By Cat Wurdack
5325 E. Burnside St.
Lunch & Dinner • Weekend Brunch • Happy Hour
This recent addition to Mt. Tabor’s restaurant scene helps to break up the once long and thirsty stretch between Montavilla and the many charms of 28th Street in Laurelhurst.
No need now for foot weary urban hikers and cyclists to power up that incline when they can pull in to Tabor Tavern, lock bikes out front, and sally in for a well-deserved nip and a rest. (T.T. will be particularly hard to resist once good weather arrives and the sunny tables out front will not be denied.)
For those who roll on four wheels — good news: there are nine parking spaces in the adjacent lot.
While you won’t find darts or billiards or the latest results of sheepdog trials at Tabor Tavern you will find haddock fish and chips, nine rotating beers on tap (including a cider and a nitro), and something called Chip Buttie, a weekend brunch item featuring fried egg, bacon, fries, slaw, and potato bread.
Shepherd’s Pie with lamb — and the strawberry, basil sorbet and meringue confection called Eton Mess — are catnip for Anglophiles.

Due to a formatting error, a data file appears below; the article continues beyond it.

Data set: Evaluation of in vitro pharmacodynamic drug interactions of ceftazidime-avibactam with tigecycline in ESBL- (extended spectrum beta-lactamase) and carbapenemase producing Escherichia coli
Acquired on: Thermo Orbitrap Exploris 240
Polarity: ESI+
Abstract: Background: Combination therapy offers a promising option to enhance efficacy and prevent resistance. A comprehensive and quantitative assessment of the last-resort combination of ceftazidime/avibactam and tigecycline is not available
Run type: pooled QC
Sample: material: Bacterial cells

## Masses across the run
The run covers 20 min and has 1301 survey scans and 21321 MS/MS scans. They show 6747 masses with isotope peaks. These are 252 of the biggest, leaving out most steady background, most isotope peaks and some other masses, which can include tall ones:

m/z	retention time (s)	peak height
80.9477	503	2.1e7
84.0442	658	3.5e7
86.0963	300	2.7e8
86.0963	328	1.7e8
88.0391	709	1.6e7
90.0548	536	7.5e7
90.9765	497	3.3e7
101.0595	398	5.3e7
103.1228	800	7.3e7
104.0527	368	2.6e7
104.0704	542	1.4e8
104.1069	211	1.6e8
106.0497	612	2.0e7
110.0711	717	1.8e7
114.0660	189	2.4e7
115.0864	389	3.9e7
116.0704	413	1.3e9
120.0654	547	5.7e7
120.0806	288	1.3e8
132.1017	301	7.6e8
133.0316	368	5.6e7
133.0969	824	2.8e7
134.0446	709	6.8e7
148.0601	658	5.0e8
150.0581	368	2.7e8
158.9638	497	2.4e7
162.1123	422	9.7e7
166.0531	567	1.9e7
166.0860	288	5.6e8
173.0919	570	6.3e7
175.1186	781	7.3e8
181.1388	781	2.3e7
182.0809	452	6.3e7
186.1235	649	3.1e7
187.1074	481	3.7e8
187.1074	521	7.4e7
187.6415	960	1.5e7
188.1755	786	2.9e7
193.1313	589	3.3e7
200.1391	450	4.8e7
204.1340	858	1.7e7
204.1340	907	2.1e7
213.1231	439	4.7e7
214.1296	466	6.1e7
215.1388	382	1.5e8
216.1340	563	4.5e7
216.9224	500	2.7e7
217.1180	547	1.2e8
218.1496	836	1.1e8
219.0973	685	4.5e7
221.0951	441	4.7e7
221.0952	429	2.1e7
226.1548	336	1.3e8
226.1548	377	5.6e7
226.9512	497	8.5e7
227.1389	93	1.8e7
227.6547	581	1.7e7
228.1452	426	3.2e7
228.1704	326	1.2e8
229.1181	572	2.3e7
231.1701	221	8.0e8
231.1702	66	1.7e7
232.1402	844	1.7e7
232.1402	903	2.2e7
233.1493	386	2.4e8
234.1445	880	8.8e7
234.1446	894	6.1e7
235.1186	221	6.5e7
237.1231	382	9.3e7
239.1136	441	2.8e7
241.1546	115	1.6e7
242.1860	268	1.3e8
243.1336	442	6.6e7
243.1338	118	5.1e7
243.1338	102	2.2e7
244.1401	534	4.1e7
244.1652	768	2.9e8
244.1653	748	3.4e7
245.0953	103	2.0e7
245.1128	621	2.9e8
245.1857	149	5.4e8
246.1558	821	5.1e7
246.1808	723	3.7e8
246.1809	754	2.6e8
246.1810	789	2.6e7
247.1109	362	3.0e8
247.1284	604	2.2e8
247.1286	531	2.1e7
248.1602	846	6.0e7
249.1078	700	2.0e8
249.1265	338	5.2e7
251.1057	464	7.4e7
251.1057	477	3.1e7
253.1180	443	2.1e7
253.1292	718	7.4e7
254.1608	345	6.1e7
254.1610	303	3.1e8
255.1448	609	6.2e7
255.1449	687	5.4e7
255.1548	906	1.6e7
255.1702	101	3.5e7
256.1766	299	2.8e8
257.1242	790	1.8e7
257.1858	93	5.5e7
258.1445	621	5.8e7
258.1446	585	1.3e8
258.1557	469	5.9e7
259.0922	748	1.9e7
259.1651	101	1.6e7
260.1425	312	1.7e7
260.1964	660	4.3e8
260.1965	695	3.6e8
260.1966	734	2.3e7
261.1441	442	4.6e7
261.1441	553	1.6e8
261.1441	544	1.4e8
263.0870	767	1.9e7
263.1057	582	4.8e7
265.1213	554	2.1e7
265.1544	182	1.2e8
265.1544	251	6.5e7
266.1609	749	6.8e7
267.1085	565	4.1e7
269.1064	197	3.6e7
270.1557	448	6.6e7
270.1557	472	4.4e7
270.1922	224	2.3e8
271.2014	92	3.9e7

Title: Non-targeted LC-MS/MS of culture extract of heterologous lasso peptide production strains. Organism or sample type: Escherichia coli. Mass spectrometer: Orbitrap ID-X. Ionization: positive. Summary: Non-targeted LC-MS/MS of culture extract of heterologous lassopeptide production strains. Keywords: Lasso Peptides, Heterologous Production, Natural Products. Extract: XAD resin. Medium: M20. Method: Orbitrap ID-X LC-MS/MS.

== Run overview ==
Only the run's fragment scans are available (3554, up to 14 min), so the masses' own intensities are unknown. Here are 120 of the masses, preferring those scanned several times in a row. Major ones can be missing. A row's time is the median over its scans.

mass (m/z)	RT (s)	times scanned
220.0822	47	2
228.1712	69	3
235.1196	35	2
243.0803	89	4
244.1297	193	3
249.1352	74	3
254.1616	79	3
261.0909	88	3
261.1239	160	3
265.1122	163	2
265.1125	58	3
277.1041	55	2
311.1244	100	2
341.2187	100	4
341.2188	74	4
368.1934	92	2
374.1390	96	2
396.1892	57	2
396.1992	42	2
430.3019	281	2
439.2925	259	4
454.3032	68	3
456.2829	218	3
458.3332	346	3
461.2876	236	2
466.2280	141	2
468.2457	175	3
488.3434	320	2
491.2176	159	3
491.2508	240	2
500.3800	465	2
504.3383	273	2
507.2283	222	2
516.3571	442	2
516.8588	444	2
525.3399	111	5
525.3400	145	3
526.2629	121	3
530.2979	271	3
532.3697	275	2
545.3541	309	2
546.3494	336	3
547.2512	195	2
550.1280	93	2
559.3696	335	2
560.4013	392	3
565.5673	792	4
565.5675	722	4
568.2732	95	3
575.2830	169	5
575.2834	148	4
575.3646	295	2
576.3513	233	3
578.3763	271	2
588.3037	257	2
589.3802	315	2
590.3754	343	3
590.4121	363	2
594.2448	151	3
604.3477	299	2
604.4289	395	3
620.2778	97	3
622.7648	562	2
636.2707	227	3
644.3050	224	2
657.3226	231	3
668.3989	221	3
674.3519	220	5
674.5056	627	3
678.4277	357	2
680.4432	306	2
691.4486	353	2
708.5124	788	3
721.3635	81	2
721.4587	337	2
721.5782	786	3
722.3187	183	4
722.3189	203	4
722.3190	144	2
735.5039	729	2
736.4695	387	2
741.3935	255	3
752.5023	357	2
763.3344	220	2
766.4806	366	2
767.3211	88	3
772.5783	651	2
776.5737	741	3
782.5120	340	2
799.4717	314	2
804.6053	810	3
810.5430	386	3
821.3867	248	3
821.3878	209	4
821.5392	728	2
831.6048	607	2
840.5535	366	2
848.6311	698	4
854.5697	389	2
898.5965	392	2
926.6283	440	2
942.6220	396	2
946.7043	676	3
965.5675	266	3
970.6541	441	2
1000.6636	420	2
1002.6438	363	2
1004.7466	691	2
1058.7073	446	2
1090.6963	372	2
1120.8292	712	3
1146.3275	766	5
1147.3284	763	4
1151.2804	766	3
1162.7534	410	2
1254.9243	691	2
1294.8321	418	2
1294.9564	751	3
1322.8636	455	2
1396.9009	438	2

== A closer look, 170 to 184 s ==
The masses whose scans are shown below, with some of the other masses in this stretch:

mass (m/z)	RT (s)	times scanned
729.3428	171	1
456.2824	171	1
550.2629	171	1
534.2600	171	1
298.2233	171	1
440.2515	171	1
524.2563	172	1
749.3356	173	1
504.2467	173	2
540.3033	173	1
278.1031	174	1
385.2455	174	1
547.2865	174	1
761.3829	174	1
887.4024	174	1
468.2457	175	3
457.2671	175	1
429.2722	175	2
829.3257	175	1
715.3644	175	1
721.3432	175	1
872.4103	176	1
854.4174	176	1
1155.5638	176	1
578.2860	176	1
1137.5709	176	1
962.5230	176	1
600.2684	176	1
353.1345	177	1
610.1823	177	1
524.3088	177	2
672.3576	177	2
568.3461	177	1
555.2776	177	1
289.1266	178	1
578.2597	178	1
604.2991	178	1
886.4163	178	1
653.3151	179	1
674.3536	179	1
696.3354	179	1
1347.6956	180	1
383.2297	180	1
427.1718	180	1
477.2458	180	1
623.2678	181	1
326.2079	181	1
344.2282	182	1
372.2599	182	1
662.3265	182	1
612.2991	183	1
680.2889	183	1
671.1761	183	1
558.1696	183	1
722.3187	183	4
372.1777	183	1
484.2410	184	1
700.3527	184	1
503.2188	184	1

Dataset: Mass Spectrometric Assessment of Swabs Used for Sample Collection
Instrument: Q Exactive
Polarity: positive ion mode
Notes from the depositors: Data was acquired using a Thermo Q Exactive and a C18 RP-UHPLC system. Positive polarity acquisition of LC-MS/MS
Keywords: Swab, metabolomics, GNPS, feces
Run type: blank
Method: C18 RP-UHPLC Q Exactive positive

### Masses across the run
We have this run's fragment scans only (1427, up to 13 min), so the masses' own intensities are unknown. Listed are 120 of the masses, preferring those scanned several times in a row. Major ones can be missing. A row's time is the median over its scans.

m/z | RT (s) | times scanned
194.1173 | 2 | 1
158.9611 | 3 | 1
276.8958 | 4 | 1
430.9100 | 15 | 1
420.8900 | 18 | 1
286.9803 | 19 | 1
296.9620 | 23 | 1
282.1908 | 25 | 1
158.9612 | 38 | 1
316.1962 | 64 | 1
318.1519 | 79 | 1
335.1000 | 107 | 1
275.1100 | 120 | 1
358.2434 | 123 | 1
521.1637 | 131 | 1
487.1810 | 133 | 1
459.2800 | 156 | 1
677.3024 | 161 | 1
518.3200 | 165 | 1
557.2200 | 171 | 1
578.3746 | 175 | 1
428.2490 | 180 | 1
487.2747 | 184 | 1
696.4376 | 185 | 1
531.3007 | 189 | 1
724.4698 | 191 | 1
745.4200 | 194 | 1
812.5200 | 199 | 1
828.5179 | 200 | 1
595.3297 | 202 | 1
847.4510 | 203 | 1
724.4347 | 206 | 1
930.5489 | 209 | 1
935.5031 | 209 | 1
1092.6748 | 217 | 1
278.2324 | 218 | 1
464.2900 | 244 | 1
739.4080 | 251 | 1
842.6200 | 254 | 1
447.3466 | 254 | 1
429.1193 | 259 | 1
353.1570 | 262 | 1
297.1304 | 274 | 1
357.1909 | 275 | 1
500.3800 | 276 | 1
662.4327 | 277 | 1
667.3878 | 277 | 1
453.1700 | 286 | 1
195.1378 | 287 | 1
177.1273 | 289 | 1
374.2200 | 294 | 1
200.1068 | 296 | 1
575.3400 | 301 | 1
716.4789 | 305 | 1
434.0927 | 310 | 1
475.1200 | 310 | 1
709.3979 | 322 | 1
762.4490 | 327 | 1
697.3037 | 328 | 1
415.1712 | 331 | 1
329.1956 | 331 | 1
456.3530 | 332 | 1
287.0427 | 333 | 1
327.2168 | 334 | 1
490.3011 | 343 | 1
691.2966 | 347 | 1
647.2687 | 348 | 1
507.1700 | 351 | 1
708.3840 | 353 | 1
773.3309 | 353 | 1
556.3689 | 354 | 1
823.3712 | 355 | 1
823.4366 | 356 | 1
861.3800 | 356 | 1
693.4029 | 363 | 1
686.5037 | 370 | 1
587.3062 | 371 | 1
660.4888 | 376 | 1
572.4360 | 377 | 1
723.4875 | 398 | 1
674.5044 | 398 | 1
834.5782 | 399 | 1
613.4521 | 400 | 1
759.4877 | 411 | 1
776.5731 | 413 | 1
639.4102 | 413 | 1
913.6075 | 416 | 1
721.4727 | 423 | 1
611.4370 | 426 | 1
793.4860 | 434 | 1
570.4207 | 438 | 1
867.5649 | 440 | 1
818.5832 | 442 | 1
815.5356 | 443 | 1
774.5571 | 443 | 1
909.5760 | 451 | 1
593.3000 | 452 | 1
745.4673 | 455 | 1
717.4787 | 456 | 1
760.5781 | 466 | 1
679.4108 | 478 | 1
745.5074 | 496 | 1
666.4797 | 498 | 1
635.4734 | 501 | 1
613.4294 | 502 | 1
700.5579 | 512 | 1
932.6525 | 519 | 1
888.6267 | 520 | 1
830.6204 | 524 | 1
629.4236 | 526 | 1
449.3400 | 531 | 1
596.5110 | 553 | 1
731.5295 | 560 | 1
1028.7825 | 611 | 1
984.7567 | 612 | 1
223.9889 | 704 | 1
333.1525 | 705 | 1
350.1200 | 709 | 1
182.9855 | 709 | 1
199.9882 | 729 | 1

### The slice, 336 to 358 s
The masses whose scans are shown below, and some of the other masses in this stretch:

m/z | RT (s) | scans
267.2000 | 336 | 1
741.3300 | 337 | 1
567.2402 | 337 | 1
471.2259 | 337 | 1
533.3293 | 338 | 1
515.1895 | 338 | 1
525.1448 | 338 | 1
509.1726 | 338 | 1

Bubble + Squeak, a Brit dish of fried leftovers usually from Sunday brunch, gets a makeover by Chef Chris Greer who does it with potato pancakes, braised oxtail, and cauliflower piccalilli: a crunchy, tangy relish including cucumber and celery.
Greer, who changes the menu quarterly, likes to tweak other time-honored classics like mac and cheese, which he makes with smoked gouda, chorizo, and kale. His beef burger with blue cheese, bacon jam, and arugula on a brioche bun was deemed by Portland Monthly as one of five things one must eat in 2012.
Owners Ken “Zig” Naffziger and wife Kristin Siefkin have created a comfortable modern-meets-bygone atmosphere with sleek lines and salvaged woods, and a rustic, bark-on fir bar harvested near Trout Lake, Wash. Several stunningly reproduced, oversized photos of the once vital steam-powered Tabor Trolley which ran up Burnside provide visual interest and historical perspective on the neighborhood.
The south-facing wall of windows is great for keeping an eye on your bike, basking in a sun break between rainstorms and imagining what it might have been like to ride a trolley there in 1892.